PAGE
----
India needs to promote clusters of excellence to push manufacturing exports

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Manufacturing sector contributes around 16 per cent of India’s GDP and is targeted to rise to 25 per cent of the GDP by 2022. It is also an employment intensive sector. However, on the export front, some of our employment generating manufacturing sectors are not doing well of late. For example, the export growth rate of textiles  and apparel, leather and leather products, food processing and gems and jewellery, has been, on an average, marginally negative over the past four to five years. 

While various sectoral and macro-economic issues definitely need to be— or are being — addressed to resolve this problem, the question is this: Can we have a simultaneous strategy to try to convert such marginal growths into robust growths  in the medium to long run? A means for doing so is to promote and upscale cluster-based unbalanced growth strategy. 

India is a land of industrial clusters. According to an Indian Cluster Observatory, there are an estimated 90 textiles and apparels, 70 leather and leather products, 73 food processing and 30 gems and jewellery clusters in India. A study also guesstimates that 70 per cent of India’s manufacturing micro, small and medium enterprises (MSMEs) are situated in clusters. However, not all our clusters are equally resourceful. Broadly, we can group the clusters into two categories: lead clusters and follower clusters. The lead clusters can be identified based on various factors like presence of large and medium industries, brands, turnover, exports, etc. For example, intuitively and broadly speaking, Pune is a lead cluster in food processing, while Chennai, Kanpur and Kolkata in leather and leather products, Ludhiana and Tirupur lead in bucycles and knitwear, respectovely and Bangaluru in machine tools, etc.

Interestingly, countries that boast of global lead clusters are also global leaders in those products. For example, Italy’s lead in ceramics comes from Sassualo or for that matter in fashion products through Prato. Similarly, Tuttlingen in Germany makes up for 50 per cent of global surgical instruments production and Germany is Europe’s largest medical technology producer. In bicycles, Taichung City cluster of Taiwan is the leader and Taiwan is the global leader in bicycles and is known for its supremacy in R&D and manufacturing. Such examples galore.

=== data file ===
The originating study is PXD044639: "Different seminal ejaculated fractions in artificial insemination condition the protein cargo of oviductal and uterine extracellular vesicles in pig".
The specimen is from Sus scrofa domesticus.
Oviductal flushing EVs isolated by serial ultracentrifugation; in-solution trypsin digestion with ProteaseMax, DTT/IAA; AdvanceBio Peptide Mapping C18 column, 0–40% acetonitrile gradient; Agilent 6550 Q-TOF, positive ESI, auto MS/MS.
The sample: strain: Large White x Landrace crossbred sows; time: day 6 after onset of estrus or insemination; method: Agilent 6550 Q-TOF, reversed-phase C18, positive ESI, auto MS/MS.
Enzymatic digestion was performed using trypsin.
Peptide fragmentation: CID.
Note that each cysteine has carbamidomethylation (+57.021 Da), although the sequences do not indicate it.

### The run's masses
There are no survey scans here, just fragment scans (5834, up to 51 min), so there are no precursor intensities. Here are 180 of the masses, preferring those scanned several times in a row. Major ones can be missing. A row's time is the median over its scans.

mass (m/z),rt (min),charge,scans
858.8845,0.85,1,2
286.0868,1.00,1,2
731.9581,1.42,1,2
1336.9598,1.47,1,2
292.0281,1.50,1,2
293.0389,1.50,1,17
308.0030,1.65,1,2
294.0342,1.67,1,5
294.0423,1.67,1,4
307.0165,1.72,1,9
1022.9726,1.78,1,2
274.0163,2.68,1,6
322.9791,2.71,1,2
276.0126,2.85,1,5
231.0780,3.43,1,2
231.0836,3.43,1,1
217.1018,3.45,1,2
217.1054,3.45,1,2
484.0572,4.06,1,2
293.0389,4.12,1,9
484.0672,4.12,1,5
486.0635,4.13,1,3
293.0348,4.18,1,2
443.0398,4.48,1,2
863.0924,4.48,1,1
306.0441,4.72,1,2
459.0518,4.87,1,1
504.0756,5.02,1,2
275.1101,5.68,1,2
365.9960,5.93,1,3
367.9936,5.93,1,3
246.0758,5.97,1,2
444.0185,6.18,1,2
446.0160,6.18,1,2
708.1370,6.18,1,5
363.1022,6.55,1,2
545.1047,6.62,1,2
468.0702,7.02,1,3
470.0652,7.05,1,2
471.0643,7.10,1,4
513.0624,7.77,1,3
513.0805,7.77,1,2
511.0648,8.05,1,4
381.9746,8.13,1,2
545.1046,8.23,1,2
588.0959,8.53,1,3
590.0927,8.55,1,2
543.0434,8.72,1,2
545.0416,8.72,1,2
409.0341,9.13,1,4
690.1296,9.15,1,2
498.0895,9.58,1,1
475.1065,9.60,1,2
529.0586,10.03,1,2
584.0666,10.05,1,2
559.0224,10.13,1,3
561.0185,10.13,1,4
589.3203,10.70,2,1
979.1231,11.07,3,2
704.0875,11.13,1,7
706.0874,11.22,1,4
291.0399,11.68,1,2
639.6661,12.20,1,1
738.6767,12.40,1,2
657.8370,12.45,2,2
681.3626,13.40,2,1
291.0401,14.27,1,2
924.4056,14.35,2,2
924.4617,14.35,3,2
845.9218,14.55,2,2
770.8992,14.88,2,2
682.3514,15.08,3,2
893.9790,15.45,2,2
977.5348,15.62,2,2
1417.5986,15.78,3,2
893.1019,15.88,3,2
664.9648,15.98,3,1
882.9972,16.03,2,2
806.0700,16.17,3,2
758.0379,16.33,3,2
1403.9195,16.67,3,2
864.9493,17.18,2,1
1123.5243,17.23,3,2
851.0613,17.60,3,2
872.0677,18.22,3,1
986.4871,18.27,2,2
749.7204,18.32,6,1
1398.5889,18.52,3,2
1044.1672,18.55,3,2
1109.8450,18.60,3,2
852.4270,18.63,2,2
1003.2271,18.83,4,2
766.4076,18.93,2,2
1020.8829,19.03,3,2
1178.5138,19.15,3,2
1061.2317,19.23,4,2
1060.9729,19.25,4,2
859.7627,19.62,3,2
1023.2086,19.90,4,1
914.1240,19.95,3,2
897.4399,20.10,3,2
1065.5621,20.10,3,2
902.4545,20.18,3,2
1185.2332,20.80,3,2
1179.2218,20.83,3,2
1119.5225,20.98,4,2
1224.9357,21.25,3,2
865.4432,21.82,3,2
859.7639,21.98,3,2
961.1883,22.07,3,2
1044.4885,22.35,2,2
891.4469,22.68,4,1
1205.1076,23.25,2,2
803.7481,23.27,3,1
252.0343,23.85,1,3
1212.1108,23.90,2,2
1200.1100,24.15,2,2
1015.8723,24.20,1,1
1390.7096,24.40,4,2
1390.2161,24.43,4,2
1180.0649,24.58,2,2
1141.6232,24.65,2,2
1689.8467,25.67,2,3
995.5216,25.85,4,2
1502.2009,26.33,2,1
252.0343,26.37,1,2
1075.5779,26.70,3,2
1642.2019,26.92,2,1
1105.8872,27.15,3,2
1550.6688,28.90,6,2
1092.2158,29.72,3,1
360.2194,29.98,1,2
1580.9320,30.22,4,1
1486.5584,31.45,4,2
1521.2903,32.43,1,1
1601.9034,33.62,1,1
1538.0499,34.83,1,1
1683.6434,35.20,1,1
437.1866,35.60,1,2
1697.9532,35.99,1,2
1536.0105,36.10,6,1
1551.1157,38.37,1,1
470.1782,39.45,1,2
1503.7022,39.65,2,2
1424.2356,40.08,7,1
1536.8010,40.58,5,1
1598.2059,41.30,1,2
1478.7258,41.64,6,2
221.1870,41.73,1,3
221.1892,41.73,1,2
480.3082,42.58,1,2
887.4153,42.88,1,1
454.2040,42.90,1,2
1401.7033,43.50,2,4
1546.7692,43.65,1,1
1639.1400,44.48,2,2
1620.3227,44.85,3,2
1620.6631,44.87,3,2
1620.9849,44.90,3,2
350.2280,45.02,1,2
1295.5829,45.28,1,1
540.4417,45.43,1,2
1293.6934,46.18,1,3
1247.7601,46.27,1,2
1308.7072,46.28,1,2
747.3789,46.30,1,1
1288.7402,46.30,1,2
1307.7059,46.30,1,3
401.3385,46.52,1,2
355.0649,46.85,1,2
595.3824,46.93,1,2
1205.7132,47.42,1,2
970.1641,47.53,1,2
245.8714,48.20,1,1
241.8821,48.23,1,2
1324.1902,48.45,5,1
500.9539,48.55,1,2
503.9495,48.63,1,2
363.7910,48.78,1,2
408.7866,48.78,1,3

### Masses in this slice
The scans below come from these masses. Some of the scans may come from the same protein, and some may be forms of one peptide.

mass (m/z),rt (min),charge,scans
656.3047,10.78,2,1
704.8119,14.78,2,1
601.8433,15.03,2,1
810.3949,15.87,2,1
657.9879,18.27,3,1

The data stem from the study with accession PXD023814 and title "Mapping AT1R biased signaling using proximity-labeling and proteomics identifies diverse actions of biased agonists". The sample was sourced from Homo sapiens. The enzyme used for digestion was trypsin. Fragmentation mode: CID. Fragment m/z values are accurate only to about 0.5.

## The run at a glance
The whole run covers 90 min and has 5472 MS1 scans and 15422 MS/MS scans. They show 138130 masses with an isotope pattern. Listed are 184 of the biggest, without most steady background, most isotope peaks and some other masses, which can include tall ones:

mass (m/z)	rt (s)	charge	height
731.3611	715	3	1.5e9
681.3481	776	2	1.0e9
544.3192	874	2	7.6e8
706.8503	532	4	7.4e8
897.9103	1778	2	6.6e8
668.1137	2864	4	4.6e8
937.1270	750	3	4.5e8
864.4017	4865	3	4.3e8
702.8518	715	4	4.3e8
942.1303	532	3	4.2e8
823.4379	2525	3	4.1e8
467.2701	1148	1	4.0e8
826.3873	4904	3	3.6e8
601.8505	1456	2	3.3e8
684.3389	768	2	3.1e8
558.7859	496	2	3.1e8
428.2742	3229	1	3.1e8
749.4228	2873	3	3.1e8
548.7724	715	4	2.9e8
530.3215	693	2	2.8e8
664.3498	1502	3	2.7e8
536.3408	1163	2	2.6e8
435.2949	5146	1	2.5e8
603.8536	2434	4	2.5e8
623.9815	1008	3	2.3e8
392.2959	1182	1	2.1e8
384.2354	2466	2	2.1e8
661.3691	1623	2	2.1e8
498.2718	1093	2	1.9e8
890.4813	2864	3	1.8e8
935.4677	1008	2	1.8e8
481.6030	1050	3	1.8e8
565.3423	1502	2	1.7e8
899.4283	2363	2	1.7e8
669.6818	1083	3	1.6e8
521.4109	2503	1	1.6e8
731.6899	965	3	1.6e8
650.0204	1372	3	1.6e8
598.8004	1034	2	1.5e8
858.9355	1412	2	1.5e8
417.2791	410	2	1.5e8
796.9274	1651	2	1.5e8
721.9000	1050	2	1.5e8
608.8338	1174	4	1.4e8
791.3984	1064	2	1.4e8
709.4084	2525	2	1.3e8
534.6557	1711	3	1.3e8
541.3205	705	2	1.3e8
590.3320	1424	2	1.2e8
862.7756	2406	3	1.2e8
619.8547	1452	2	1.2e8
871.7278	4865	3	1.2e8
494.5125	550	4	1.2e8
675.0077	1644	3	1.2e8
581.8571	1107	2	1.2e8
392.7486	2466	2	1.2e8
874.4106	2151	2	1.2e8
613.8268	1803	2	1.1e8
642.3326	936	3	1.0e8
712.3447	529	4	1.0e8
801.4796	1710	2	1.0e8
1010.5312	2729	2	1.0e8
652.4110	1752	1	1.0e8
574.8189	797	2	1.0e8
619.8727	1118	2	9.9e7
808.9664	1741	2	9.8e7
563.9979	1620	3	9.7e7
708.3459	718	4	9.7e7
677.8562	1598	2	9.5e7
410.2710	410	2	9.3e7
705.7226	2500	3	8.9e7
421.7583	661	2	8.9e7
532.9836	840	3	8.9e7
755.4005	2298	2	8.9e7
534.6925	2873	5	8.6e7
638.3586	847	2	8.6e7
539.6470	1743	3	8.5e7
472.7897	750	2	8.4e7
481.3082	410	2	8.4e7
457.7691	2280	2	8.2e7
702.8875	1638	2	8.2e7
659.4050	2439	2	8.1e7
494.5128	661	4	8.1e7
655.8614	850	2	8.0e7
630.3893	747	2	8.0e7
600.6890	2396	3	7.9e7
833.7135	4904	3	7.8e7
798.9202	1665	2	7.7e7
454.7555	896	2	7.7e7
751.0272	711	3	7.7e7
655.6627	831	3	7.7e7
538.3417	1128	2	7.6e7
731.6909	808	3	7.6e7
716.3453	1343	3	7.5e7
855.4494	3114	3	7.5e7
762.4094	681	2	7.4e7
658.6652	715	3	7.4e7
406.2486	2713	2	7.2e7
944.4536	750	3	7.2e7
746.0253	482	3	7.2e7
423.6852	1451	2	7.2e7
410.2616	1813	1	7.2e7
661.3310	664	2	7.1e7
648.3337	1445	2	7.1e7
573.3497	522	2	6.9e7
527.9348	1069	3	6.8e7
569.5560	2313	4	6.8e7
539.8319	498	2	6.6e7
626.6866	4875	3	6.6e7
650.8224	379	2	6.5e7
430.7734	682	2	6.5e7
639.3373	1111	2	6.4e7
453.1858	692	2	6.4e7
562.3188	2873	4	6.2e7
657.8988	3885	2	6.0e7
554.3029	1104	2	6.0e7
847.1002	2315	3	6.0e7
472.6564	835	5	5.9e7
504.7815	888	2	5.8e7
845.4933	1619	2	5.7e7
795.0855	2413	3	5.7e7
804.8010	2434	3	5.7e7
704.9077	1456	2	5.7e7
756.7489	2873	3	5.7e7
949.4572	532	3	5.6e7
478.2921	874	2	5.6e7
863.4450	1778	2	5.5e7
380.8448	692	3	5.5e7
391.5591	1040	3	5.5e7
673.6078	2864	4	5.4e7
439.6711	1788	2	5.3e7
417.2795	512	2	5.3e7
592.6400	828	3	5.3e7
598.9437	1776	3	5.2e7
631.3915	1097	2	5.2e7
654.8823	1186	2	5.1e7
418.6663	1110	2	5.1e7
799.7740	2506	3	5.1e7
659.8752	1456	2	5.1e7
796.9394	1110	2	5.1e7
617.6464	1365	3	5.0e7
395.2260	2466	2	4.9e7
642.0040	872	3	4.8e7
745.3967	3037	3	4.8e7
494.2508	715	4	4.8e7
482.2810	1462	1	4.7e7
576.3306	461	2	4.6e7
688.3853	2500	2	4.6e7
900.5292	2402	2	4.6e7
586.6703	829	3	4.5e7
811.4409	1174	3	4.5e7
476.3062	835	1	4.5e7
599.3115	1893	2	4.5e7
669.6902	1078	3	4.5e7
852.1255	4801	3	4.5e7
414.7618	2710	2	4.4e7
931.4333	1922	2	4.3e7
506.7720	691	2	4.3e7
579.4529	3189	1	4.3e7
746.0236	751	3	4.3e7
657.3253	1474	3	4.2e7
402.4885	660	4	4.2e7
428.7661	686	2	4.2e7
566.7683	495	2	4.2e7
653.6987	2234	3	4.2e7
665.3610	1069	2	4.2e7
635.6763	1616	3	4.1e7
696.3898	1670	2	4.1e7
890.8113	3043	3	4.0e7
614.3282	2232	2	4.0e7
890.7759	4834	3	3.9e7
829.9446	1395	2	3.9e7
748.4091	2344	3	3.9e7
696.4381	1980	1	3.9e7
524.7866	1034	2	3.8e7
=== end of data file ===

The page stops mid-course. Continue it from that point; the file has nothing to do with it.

What is also of interest is the fact that while an industry excels in a cluster, so does its support industry —that is, its forward and backward linkage providers, technical and financial institutions as also the industry association in the cluster. For example, Minnesota is a lead cluster of medical equipment. It houses global leaders in medical equipment like United Health Group, Medtronic, Boston Scientific, 3M, Bayer, etc. Crucially, R&D, which helps excel, is led by University of Minnesota, Mayo Clinic, etc. The industry association, Life Sciences Alley, also played a proactive role in shaping the cluster.

As a country we must also create some global lead clusters. This brand of the lead cluster will pull the follower clusters, thereby the sector as a whole. We can take some measured steps for the same. Firstly, while sectoral level programmes are fine and should continue, long-term programme of creating smart clusters/clusters of excellence may be initiated simultaneously. Here one or two lead clusters may be picked up in four/five sectors of highest importance based on turnover, employment, export and other indices of comparative advantages and a model of “unbalanced growth” of making these lead clusters as role model can be initiated. These are the Indian Lead Clusters (ILCs) whose development will pull the follower clusters and promote the sector as a whole.

The stepping stone for success will be a learning process of the select ILCs from Global Lead Clusters (GLC) by supporting an intensive programme of planned linkage to global knowledge repository and creating a strong supply chain within the ILC. These can come through (a) investment by firms of GLC in ILC, (b) intensive collaboration between lead knowledge institutes of the GLC and ILC, (c) investment by backward linkage providers of GLCs with cluster firms and backward linkage providers in ILC, (d) heavy investment in national R&D and collaboration among technical institutions of the GLC and ILC along with firms in ILC and (e) creating technically sound office of industry associations of ILC in GLC to promote such linkages. However, such developments also need to look into the issues of responsible production as per SDG8 (decent work) and SDG12 (responsible consumption and production). Thus, the model ILCs will promote circularity and responsible practices and get branded as Smart GLCs from India in due course of time and be a knowledge generator in that sector globally. Even while this position is being attained and definitely when this position will get attained, these Indian GLCs will pull the follower clusters through supply chain initiatives and knowledge percolation that happens naturally in and among clusters.
The writer  is Executive Director of the Foundation for MSME Clusters. Views are personal.